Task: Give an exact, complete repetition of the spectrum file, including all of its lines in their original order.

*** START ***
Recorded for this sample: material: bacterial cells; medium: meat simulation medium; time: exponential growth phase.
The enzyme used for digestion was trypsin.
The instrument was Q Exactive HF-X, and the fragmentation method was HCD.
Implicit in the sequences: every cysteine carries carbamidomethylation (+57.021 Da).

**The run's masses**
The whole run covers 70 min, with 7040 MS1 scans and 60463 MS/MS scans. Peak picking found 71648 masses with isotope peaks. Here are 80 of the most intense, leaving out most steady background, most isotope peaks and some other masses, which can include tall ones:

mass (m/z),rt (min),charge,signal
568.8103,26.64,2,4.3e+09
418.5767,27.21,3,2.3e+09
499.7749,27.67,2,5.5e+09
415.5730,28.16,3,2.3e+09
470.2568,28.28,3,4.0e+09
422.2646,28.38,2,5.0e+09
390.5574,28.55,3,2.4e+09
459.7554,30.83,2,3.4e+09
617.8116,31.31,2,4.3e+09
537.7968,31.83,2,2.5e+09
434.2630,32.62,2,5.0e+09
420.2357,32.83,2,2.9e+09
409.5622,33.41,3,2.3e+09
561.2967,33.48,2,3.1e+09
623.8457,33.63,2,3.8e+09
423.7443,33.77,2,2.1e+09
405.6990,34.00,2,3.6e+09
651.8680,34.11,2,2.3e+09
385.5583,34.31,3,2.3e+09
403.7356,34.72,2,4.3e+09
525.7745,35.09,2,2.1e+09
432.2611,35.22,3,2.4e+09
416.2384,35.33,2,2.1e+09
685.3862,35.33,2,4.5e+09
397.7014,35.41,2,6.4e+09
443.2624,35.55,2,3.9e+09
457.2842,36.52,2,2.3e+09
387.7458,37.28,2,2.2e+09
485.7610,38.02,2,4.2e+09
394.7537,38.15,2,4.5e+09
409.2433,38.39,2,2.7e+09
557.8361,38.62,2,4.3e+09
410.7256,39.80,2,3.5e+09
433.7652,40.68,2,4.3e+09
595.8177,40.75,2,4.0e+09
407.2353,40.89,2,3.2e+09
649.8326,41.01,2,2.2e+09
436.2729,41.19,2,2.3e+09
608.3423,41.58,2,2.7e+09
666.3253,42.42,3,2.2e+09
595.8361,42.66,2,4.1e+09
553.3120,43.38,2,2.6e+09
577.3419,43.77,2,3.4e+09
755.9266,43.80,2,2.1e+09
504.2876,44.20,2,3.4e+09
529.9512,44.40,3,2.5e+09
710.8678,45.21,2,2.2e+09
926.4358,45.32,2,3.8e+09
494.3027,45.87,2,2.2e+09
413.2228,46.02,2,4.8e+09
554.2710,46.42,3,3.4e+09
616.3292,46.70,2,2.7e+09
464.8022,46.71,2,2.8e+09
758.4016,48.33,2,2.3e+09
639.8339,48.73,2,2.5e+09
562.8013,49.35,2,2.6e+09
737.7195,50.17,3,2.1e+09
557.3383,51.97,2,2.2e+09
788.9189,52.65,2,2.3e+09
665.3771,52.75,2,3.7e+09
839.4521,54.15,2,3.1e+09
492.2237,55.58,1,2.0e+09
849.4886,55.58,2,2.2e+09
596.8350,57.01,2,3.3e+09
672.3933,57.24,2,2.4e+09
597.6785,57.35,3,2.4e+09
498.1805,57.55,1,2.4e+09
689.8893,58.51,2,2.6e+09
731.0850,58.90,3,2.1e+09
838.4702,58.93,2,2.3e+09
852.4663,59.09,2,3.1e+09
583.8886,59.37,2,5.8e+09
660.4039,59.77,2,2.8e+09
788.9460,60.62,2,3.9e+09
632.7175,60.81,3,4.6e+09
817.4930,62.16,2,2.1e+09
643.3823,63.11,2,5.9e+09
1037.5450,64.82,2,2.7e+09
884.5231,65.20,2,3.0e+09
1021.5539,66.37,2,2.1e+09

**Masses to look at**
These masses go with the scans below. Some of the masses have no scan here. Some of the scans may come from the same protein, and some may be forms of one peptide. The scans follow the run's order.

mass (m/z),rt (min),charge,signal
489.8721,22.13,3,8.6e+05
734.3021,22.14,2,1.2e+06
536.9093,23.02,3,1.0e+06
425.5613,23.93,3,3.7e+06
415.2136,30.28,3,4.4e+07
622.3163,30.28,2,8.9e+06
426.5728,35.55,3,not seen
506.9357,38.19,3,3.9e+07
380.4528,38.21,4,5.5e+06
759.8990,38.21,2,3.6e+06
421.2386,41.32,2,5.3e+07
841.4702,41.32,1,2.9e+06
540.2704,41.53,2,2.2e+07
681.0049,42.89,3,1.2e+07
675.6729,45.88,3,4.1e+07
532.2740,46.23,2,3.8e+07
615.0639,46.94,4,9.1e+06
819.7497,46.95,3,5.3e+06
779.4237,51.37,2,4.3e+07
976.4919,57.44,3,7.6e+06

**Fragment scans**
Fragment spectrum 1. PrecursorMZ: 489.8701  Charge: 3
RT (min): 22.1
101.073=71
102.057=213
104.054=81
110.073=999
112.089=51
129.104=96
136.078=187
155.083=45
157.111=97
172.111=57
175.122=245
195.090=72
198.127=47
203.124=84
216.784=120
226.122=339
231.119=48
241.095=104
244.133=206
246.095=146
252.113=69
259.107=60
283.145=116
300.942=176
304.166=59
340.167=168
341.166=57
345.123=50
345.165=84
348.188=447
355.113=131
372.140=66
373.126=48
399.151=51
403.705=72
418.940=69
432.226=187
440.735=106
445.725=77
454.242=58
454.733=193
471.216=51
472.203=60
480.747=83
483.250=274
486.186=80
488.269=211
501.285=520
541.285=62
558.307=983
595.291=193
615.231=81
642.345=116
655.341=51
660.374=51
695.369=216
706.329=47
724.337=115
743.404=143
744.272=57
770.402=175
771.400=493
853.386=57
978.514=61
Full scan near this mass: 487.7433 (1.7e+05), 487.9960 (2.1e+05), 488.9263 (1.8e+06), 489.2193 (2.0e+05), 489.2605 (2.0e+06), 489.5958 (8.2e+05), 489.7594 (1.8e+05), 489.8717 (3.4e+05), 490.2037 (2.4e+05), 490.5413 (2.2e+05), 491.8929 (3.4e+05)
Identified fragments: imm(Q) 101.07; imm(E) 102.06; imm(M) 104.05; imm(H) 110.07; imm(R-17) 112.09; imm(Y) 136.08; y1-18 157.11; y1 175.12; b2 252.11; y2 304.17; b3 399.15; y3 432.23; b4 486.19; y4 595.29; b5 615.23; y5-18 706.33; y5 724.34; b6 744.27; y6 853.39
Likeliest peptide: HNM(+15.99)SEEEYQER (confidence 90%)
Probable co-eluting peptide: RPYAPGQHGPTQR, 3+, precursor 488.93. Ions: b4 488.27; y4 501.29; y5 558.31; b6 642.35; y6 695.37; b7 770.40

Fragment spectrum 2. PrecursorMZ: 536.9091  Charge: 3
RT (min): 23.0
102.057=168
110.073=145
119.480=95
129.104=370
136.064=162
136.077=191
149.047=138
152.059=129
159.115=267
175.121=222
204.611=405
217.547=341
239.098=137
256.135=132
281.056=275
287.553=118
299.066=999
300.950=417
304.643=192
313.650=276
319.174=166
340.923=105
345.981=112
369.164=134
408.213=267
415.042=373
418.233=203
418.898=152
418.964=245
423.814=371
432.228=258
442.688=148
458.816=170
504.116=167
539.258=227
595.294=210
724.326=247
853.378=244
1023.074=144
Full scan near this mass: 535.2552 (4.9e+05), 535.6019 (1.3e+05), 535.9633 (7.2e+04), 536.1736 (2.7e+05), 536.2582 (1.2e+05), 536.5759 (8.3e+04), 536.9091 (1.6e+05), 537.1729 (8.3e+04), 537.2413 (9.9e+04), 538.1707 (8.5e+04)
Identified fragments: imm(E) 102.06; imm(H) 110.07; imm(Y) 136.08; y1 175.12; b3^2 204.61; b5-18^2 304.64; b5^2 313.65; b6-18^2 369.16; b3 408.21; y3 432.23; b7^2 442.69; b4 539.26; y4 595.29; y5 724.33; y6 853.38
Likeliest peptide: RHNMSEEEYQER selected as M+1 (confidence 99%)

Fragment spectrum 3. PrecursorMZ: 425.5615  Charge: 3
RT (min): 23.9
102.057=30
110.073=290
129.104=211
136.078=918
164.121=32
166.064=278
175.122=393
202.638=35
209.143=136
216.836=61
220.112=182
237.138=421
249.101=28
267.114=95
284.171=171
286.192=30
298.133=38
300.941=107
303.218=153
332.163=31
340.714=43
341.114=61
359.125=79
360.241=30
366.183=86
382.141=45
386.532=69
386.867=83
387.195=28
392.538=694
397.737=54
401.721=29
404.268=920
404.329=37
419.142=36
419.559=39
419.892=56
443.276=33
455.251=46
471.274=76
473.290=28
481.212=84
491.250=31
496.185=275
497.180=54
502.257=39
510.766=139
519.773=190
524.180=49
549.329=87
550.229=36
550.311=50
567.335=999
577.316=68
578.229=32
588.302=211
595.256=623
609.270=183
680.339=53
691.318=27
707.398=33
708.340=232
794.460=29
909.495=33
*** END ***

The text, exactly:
Recorded for this sample: material: bacterial cells; medium: meat simulation medium; time: exponential growth phase.
The enzyme used for digestion was trypsin.
The instrument was Q Exactive HF-X, and the fragmentation method was HCD.
Implicit in the sequences: every cysteine carries carbamidomethylation (+57.021 Da).

**The run's masses**
The whole run covers 70 min, with 7040 MS1 scans and 60463 MS/MS scans. Peak picking found 71648 masses with isotope peaks. Here are 80 of the most intense, leaving out most steady background, most isotope peaks and some other masses, which can include tall ones:

mass (m/z),rt (min),charge,signal
568.8103,26.64,2,4.3e+09
418.5767,27.21,3,2.3e+09
499.7749,27.67,2,5.5e+09
415.5730,28.16,3,2.3e+09
470.2568,28.28,3,4.0e+09
422.2646,28.38,2,5.0e+09
390.5574,28.55,3,2.4e+09
459.7554,30.83,2,3.4e+09
617.8116,31.31,2,4.3e+09
537.7968,31.83,2,2.5e+09
434.2630,32.62,2,5.0e+09
420.2357,32.83,2,2.9e+09
409.5622,33.41,3,2.3e+09
561.2967,33.48,2,3.1e+09
623.8457,33.63,2,3.8e+09
423.7443,33.77,2,2.1e+09
405.6990,34.00,2,3.6e+09
651.8680,34.11,2,2.3e+09
385.5583,34.31,3,2.3e+09
403.7356,34.72,2,4.3e+09
525.7745,35.09,2,2.1e+09
432.2611,35.22,3,2.4e+09
416.2384,35.33,2,2.1e+09
685.3862,35.33,2,4.5e+09
397.7014,35.41,2,6.4e+09
443.2624,35.55,2,3.9e+09
457.2842,36.52,2,2.3e+09
387.7458,37.28,2,2.2e+09
485.7610,38.02,2,4.2e+09
394.7537,38.15,2,4.5e+09
409.2433,38.39,2,2.7e+09
557.8361,38.62,2,4.3e+09
410.7256,39.80,2,3.5e+09
433.7652,40.68,2,4.3e+09
595.8177,40.75,2,4.0e+09
407.2353,40.89,2,3.2e+09
649.8326,41.01,2,2.2e+09
436.2729,41.19,2,2.3e+09
608.3423,41.58,2,2.7e+09
666.3253,42.42,3,2.2e+09
595.8361,42.66,2,4.1e+09
553.3120,43.38,2,2.6e+09
577.3419,43.77,2,3.4e+09
755.9266,43.80,2,2.1e+09
504.2876,44.20,2,3.4e+09
529.9512,44.40,3,2.5e+09
710.8678,45.21,2,2.2e+09
926.4358,45.32,2,3.8e+09
494.3027,45.87,2,2.2e+09
413.2228,46.02,2,4.8e+09
554.2710,46.42,3,3.4e+09
616.3292,46.70,2,2.7e+09
464.8022,46.71,2,2.8e+09
758.4016,48.33,2,2.3e+09
639.8339,48.73,2,2.5e+09
562.8013,49.35,2,2.6e+09
737.7195,50.17,3,2.1e+09
557.3383,51.97,2,2.2e+09
788.9189,52.65,2,2.3e+09
665.3771,52.75,2,3.7e+09
839.4521,54.15,2,3.1e+09
492.2237,55.58,1,2.0e+09
849.4886,55.58,2,2.2e+09
596.8350,57.01,2,3.3e+09
672.3933,57.24,2,2.4e+09
597.6785,57.35,3,2.4e+09
498.1805,57.55,1,2.4e+09
689.8893,58.51,2,2.6e+09
731.0850,58.90,3,2.1e+09
838.4702,58.93,2,2.3e+09
852.4663,59.09,2,3.1e+09
583.8886,59.37,2,5.8e+09
660.4039,59.77,2,2.8e+09
788.9460,60.62,2,3.9e+09
632.7175,60.81,3,4.6e+09
817.4930,62.16,2,2.1e+09
643.3823,63.11,2,5.9e+09
1037.5450,64.82,2,2.7e+09
884.5231,65.20,2,3.0e+09
1021.5539,66.37,2,2.1e+09

**Masses to look at**
These masses go with the scans below. Some of the masses have no scan here. Some of the scans may come from the same protein, and some may be forms of one peptide. The scans follow the run's order.

mass (m/z),rt (min),charge,signal
489.8721,22.13,3,8.6e+05
734.3021,22.14,2,1.2e+06
536.9093,23.02,3,1.0e+06
425.5613,23.93,3,3.7e+06
415.2136,30.28,3,4.4e+07
622.3163,30.28,2,8.9e+06
426.5728,35.55,3,not seen
506.9357,38.19,3,3.9e+07
380.4528,38.21,4,5.5e+06
759.8990,38.21,2,3.6e+06
421.2386,41.32,2,5.3e+07
841.4702,41.32,1,2.9e+06
540.2704,41.53,2,2.2e+07
681.0049,42.89,3,1.2e+07
675.6729,45.88,3,4.1e+07
532.2740,46.23,2,3.8e+07
615.0639,46.94,4,9.1e+06
819.7497,46.95,3,5.3e+06
779.4237,51.37,2,4.3e+07
976.4919,57.44,3,7.6e+06

**Fragment scans**
Fragment spectrum 1. PrecursorMZ: 489.8701  Charge: 3
RT (min): 22.1
101.073=71
102.057=213
104.054=81
110.073=999
112.089=51
129.104=96
136.078=187
155.083=45
157.111=97
172.111=57
175.122=245
195.090=72
198.127=47
203.124=84
216.784=120
226.122=339
231.119=48
241.095=104
244.133=206
246.095=146
252.113=69
259.107=60
283.145=116
300.942=176
304.166=59
340.167=168
341.166=57
345.123=50
345.165=84
348.188=447
355.113=131
372.140=66
373.126=48
399.151=51
403.705=72
418.940=69
432.226=187
440.735=106
445.725=77
454.242=58
454.733=193
471.216=51
472.203=60
480.747=83
483.250=274
486.186=80
488.269=211
501.285=520
541.285=62
558.307=983
595.291=193
615.231=81
642.345=116
655.341=51
660.374=51
695.369=216
706.329=47
724.337=115
743.404=143
744.272=57
770.402=175
771.400=493
853.386=57
978.514=61
Full scan near this mass: 487.7433 (1.7e+05), 487.9960 (2.1e+05), 488.9263 (1.8e+06), 489.2193 (2.0e+05), 489.2605 (2.0e+06), 489.5958 (8.2e+05), 489.7594 (1.8e+05), 489.8717 (3.4e+05), 490.2037 (2.4e+05), 490.5413 (2.2e+05), 491.8929 (3.4e+05)
Identified fragments: imm(Q) 101.07; imm(E) 102.06; imm(M) 104.05; imm(H) 110.07; imm(R-17) 112.09; imm(Y) 136.08; y1-18 157.11; y1 175.12; b2 252.11; y2 304.17; b3 399.15; y3 432.23; b4 486.19; y4 595.29; b5 615.23; y5-18 706.33; y5 724.34; b6 744.27; y6 853.39
Likeliest peptide: HNM(+15.99)SEEEYQER (confidence 90%)
Probable co-eluting peptide: RPYAPGQHGPTQR, 3+, precursor 488.93. Ions: b4 488.27; y4 501.29; y5 558.31; b6 642.35; y6 695.37; b7 770.40

Fragment spectrum 2. PrecursorMZ: 536.9091  Charge: 3
RT (min): 23.0
102.057=168
110.073=145
119.480=95
129.104=370
136.064=162
136.077=191
149.047=138
152.059=129
159.115=267
175.121=222
204.611=405
217.547=341
239.098=137
256.135=132
281.056=275
287.553=118
299.066=999
300.950=417
304.643=192
313.650=276
319.174=166
340.923=105
345.981=112
369.164=134
408.213=267
415.042=373
418.233=203
418.898=152
418.964=245
423.814=371
432.228=258
442.688=148
458.816=170
504.116=167
539.258=227
595.294=210
724.326=247
853.378=244
1023.074=144
Full scan near this mass: 535.2552 (4.9e+05), 535.6019 (1.3e+05), 535.9633 (7.2e+04), 536.1736 (2.7e+05), 536.2582 (1.2e+05), 536.5759 (8.3e+04), 536.9091 (1.6e+05), 537.1729 (8.3e+04), 537.2413 (9.9e+04), 538.1707 (8.5e+04)
Identified fragments: imm(E) 102.06; imm(H) 110.07; imm(Y) 136.08; y1 175.12; b3^2 204.61; b5-18^2 304.64; b5^2 313.65; b6-18^2 369.16; b3 408.21; y3 432.23; b7^2 442.69; b4 539.26; y4 595.29; y5 724.33; y6 853.38
Likeliest peptide: RHNMSEEEYQER selected as M+1 (confidence 99%)

Fragment spectrum 3. PrecursorMZ: 425.5615  Charge: 3
RT (min): 23.9
102.057=30
110.073=290
129.104=211
136.078=918
164.121=32
166.064=278
175.122=393
202.638=35
209.143=136
216.836=61
220.112=182
237.138=421
249.101=28
267.114=95
284.171=171
286.192=30
298.133=38
300.941=107
303.218=153
332.163=31
340.714=43
341.114=61
359.125=79
360.241=30
366.183=86
382.141=45
386.532=69
386.867=83
387.195=28
392.538=694
397.737=54
401.721=29
404.268=920
404.329=37
419.142=36
419.559=39
419.892=56
443.276=33
455.251=46
471.274=76
473.290=28
481.212=84
491.250=31
496.185=275
497.180=54
502.257=39
510.766=139
519.773=190
524.180=49
549.329=87
550.229=36
550.311=50
567.335=999
577.316=68
578.229=32
588.302=211
595.256=623
609.270=183
680.339=53
691.318=27
707.398=33
708.340=232
794.460=29
909.495=33